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Some of the people who helped make the first “clinic in the park” a success included, from left, Patrick Driscoll of Driscoll Funeral Home, Mike Lambert from Arbor Counseling, Haverhill Director of Veterans Services Luis Santiago, Warrior Support Task Force founding member Ralph Basiliere, Carl Turner from Veterans Northeast Outreach Center in Haverhill and Steven Vavak from the Veterans Treatment Court in Lawrence.

HAVERHILL — Organizers of a unique “clinic in the park” say their project to provide veterans with free mental health counseling in a tranquil setting could become a model for other communities.

A Warrior Support Task Force that formed two days prior to the 20th anniversary of 9/11 coordinated the clinic at Mill Brook Park, where veterans could sit down with trained mental health councilors and peer support specialists from 7 a.m. to 7 p.m., Sept. 11 to 13.

They could also speak to fellow veterans and area chaplains to unburden themselves of anxiety associated with 9/11 and other events, particularly the Aug. 26 attack at the airport in Kabul, Afghanistan, that resulted in the death of 13 members of the military, including Marine Sgt. Johanny Rosario of Lawrence.

“Sixteen veterans received various services including mental health counseling, chaplain counseling, mentoring and nutritional support,” said Ralph Basiliere, a founding member of the Warrior Support Task Force. “Veterans came seeking services instead of the alternative of not seeking services and possibly deteriorating mentally.”

Basiliere said the goal of the clinic was to prevent an uptick on suicides and acute crisis among area veterans.

He said the project was created and rapidly put into action with the support of Mayor James Fiorentini and Luis Santiago, the city’s director of veterans services.

Santiago was among seven peer support specialists who were offered a sympathetic ear, Basiliere said.

Four clinicians were provided at no cost by Arbor Counseling, while chaplains came from Sacred Hearts Parish, Leaving the Streets Ministries and the American Legion.

“One veteran from Litchfield, New Hampshire, whose wife recently died, came to us for counseling services and for companionship and conversation to combat his grief, while another veteran came to us to talk about his feelings of sadness and anxiety surrounding the death of Sgt. Rosario,” Basiliere said.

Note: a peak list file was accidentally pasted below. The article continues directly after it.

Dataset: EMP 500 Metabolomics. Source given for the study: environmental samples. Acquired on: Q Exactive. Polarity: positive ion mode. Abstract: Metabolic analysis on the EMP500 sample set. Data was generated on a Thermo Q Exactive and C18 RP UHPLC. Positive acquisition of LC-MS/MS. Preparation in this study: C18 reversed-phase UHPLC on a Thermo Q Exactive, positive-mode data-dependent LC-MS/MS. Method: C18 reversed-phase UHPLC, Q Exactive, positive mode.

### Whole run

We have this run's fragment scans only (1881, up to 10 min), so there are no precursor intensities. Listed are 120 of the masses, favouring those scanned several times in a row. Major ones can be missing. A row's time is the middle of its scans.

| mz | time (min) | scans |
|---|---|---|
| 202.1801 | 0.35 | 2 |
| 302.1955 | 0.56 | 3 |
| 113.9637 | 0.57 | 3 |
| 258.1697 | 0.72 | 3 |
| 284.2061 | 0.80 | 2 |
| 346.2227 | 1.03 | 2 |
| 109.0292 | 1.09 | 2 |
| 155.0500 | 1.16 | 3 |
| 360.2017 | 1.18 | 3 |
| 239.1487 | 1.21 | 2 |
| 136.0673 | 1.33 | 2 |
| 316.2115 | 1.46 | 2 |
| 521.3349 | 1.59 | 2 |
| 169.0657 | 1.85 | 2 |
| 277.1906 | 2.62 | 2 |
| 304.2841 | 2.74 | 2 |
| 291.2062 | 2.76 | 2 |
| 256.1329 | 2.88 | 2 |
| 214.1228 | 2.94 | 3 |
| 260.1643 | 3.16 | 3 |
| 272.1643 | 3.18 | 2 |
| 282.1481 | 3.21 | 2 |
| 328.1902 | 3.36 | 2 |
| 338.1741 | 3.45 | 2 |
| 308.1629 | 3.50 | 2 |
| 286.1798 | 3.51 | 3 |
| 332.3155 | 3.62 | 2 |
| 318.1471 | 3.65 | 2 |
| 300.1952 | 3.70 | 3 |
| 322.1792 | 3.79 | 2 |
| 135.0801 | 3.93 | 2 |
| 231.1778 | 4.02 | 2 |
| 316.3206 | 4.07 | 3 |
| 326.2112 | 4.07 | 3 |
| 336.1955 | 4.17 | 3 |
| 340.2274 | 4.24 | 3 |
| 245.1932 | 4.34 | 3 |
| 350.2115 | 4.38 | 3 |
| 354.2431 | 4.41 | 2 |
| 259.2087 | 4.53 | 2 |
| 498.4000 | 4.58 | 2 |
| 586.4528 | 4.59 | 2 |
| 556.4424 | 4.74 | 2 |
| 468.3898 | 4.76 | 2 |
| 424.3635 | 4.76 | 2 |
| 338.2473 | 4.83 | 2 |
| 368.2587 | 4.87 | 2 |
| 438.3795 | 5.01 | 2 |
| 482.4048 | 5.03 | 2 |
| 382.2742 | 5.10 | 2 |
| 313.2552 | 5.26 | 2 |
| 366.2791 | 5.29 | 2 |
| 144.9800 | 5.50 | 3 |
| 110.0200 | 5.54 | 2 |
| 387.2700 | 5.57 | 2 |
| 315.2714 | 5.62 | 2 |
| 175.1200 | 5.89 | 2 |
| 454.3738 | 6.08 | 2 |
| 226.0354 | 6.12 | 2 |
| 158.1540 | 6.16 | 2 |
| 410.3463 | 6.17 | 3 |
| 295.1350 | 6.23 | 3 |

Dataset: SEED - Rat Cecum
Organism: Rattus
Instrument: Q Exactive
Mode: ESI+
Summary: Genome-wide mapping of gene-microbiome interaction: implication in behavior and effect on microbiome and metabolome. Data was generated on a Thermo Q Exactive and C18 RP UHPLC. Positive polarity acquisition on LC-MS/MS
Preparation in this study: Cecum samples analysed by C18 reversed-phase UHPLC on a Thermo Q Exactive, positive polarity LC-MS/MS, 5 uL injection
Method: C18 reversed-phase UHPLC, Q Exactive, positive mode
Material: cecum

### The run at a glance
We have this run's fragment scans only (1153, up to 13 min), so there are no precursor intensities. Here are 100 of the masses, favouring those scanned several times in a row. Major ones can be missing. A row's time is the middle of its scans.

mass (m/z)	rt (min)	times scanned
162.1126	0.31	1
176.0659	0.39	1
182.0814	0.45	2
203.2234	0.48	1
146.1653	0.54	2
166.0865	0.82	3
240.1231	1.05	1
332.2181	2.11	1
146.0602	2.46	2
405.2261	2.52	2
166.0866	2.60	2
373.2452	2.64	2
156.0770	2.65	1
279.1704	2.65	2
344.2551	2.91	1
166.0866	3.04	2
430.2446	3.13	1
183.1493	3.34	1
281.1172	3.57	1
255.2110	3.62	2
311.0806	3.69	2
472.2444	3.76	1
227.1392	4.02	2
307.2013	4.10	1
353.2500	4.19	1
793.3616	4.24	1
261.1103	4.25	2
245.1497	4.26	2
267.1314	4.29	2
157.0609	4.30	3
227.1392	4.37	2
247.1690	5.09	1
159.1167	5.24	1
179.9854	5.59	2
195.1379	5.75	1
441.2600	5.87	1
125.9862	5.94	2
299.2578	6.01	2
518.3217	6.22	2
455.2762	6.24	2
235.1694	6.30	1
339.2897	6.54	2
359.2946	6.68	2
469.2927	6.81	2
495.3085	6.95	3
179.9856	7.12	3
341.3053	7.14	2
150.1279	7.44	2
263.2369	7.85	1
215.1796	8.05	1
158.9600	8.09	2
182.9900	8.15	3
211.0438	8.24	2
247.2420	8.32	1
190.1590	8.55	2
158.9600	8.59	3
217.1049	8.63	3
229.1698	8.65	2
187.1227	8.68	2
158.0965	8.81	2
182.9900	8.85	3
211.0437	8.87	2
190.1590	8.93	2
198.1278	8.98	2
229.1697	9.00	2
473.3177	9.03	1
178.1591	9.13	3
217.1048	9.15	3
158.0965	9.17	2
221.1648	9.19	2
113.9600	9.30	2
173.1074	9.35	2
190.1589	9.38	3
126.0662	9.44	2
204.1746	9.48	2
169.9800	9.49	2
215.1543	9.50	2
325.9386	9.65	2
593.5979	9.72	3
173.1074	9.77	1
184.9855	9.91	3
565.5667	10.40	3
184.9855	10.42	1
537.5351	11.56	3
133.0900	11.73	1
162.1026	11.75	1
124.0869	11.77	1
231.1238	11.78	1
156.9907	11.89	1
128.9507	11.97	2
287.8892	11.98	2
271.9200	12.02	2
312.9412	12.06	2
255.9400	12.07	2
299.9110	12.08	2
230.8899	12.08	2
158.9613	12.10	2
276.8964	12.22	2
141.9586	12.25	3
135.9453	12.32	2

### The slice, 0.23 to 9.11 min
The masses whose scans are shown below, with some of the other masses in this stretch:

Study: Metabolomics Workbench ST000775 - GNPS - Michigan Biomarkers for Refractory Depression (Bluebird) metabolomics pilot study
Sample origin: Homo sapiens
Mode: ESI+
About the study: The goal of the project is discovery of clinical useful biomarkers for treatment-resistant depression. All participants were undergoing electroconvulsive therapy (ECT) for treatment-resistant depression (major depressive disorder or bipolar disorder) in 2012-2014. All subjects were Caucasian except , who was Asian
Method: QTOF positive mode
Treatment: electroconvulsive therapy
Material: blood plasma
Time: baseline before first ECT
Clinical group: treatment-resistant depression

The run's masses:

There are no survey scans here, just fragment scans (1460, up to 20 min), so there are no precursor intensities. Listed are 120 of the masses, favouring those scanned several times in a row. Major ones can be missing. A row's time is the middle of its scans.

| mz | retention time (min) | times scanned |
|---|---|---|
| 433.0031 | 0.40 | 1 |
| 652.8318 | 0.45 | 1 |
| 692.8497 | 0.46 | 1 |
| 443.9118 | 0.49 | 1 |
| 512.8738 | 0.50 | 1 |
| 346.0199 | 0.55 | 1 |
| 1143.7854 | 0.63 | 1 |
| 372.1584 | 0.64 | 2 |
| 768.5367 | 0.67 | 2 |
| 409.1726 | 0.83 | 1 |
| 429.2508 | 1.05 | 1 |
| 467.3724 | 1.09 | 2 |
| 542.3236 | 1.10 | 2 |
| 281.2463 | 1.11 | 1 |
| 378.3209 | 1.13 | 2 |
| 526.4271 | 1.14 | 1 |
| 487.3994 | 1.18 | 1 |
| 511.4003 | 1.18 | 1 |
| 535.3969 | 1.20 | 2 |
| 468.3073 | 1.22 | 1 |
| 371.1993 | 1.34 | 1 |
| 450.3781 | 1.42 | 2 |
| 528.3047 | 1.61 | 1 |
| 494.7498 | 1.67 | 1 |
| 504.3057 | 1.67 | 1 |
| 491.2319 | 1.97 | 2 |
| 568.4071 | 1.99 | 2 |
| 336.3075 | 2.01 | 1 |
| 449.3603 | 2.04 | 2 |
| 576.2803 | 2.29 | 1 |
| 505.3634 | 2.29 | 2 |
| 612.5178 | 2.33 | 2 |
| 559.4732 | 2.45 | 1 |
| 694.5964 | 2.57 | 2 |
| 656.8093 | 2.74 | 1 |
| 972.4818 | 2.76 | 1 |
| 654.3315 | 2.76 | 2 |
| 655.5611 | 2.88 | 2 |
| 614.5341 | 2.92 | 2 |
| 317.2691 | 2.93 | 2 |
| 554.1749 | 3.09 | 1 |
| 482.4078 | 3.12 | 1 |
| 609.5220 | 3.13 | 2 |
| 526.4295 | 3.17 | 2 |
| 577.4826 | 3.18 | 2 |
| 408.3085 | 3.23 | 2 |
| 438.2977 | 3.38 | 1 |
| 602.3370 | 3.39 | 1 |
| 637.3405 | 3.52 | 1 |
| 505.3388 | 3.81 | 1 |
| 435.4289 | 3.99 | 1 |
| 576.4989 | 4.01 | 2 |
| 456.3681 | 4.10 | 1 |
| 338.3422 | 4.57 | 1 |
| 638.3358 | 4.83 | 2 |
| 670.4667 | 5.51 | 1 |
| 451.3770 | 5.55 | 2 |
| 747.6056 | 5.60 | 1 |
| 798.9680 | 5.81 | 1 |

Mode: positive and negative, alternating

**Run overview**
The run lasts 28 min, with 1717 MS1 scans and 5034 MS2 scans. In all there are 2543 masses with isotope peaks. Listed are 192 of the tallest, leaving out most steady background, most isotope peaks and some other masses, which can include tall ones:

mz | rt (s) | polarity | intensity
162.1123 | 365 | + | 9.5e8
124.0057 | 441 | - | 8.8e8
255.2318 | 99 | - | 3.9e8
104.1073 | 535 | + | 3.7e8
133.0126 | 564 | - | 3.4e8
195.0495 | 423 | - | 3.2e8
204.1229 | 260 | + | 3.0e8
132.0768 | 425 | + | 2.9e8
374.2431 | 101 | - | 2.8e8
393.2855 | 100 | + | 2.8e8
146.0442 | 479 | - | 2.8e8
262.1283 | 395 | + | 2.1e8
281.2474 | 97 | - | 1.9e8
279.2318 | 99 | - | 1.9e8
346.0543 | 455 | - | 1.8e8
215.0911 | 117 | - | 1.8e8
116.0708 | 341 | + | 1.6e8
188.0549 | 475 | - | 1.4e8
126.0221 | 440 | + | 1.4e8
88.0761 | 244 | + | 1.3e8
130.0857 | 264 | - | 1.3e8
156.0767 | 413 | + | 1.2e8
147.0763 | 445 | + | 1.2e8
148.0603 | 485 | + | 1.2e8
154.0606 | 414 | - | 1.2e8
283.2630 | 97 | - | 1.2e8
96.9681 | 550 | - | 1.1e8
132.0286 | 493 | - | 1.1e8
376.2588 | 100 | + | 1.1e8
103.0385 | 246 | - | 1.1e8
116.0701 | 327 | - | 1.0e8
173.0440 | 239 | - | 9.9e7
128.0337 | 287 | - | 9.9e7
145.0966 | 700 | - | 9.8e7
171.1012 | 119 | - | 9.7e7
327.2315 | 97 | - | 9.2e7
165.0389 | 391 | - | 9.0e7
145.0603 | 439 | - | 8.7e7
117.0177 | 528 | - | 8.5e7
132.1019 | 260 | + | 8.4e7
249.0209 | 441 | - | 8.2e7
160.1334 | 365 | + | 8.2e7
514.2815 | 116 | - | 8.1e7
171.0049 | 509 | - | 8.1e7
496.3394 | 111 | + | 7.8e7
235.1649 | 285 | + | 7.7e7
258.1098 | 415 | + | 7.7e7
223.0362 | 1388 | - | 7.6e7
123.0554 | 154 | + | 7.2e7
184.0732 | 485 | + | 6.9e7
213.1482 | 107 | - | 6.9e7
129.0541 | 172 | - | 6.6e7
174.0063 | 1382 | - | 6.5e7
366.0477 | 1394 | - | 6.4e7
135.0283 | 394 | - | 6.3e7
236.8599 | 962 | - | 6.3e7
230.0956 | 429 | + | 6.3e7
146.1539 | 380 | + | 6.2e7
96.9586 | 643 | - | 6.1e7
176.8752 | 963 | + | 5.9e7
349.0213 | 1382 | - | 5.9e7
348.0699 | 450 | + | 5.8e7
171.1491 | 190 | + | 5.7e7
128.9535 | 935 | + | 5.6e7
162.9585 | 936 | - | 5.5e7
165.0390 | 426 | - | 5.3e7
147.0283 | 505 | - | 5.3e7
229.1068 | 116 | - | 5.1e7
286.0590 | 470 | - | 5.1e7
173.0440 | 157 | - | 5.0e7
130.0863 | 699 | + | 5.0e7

Santiago said the group began its day Saturday by providing peer specialist support to a veteran who was experiencing anxiety and depression due to the circumstances in Afghanistan.

Sunday saw requests for information about appointments at VA clinics and hospitals, public and private hospitals, and for information about Veteran Affairs and Chapter 115 benefits.

“They talked about a lack of handicap accessible vans and the last-minute cancellation of appointments and how they lose their spot on the van that departs from the Citizens Center and on the MVRTA shuttle bus that departs from Washington Square,” he said.

On Monday, veterans — including one from Lawrence — came for help trying to understand why events in Afghanistan had transpired, Santiago said.

“Many had strong beliefs and were trying to make sense of everything going on around them,” he said.

Santiago said the event caught the attention of Jamie Melendez, director of veterans services for the city of Lawrence.

“He saw the impact we made and he wants to emulate the clinic to ensure veterans in Lawrence receive the same kinds of services,” Santiago said.

Three days of continental breakfasts, hot lunches, and dinners from local restaurants were paid for by Covanta Energy, Driscoll Funeral Home, City Council President Melinda Barrett, Michael Malvers of Haverhill Steel, and an anonymous donor.

“We also received $1,000 in in-kind services (porta toilets, chairs, and tables) from Covanta, United Site Services, and Taylor Rental,” Basiliere said. “Our program showed people how to rapidly develop and execute a comprehensive clinic in response to local conditions.”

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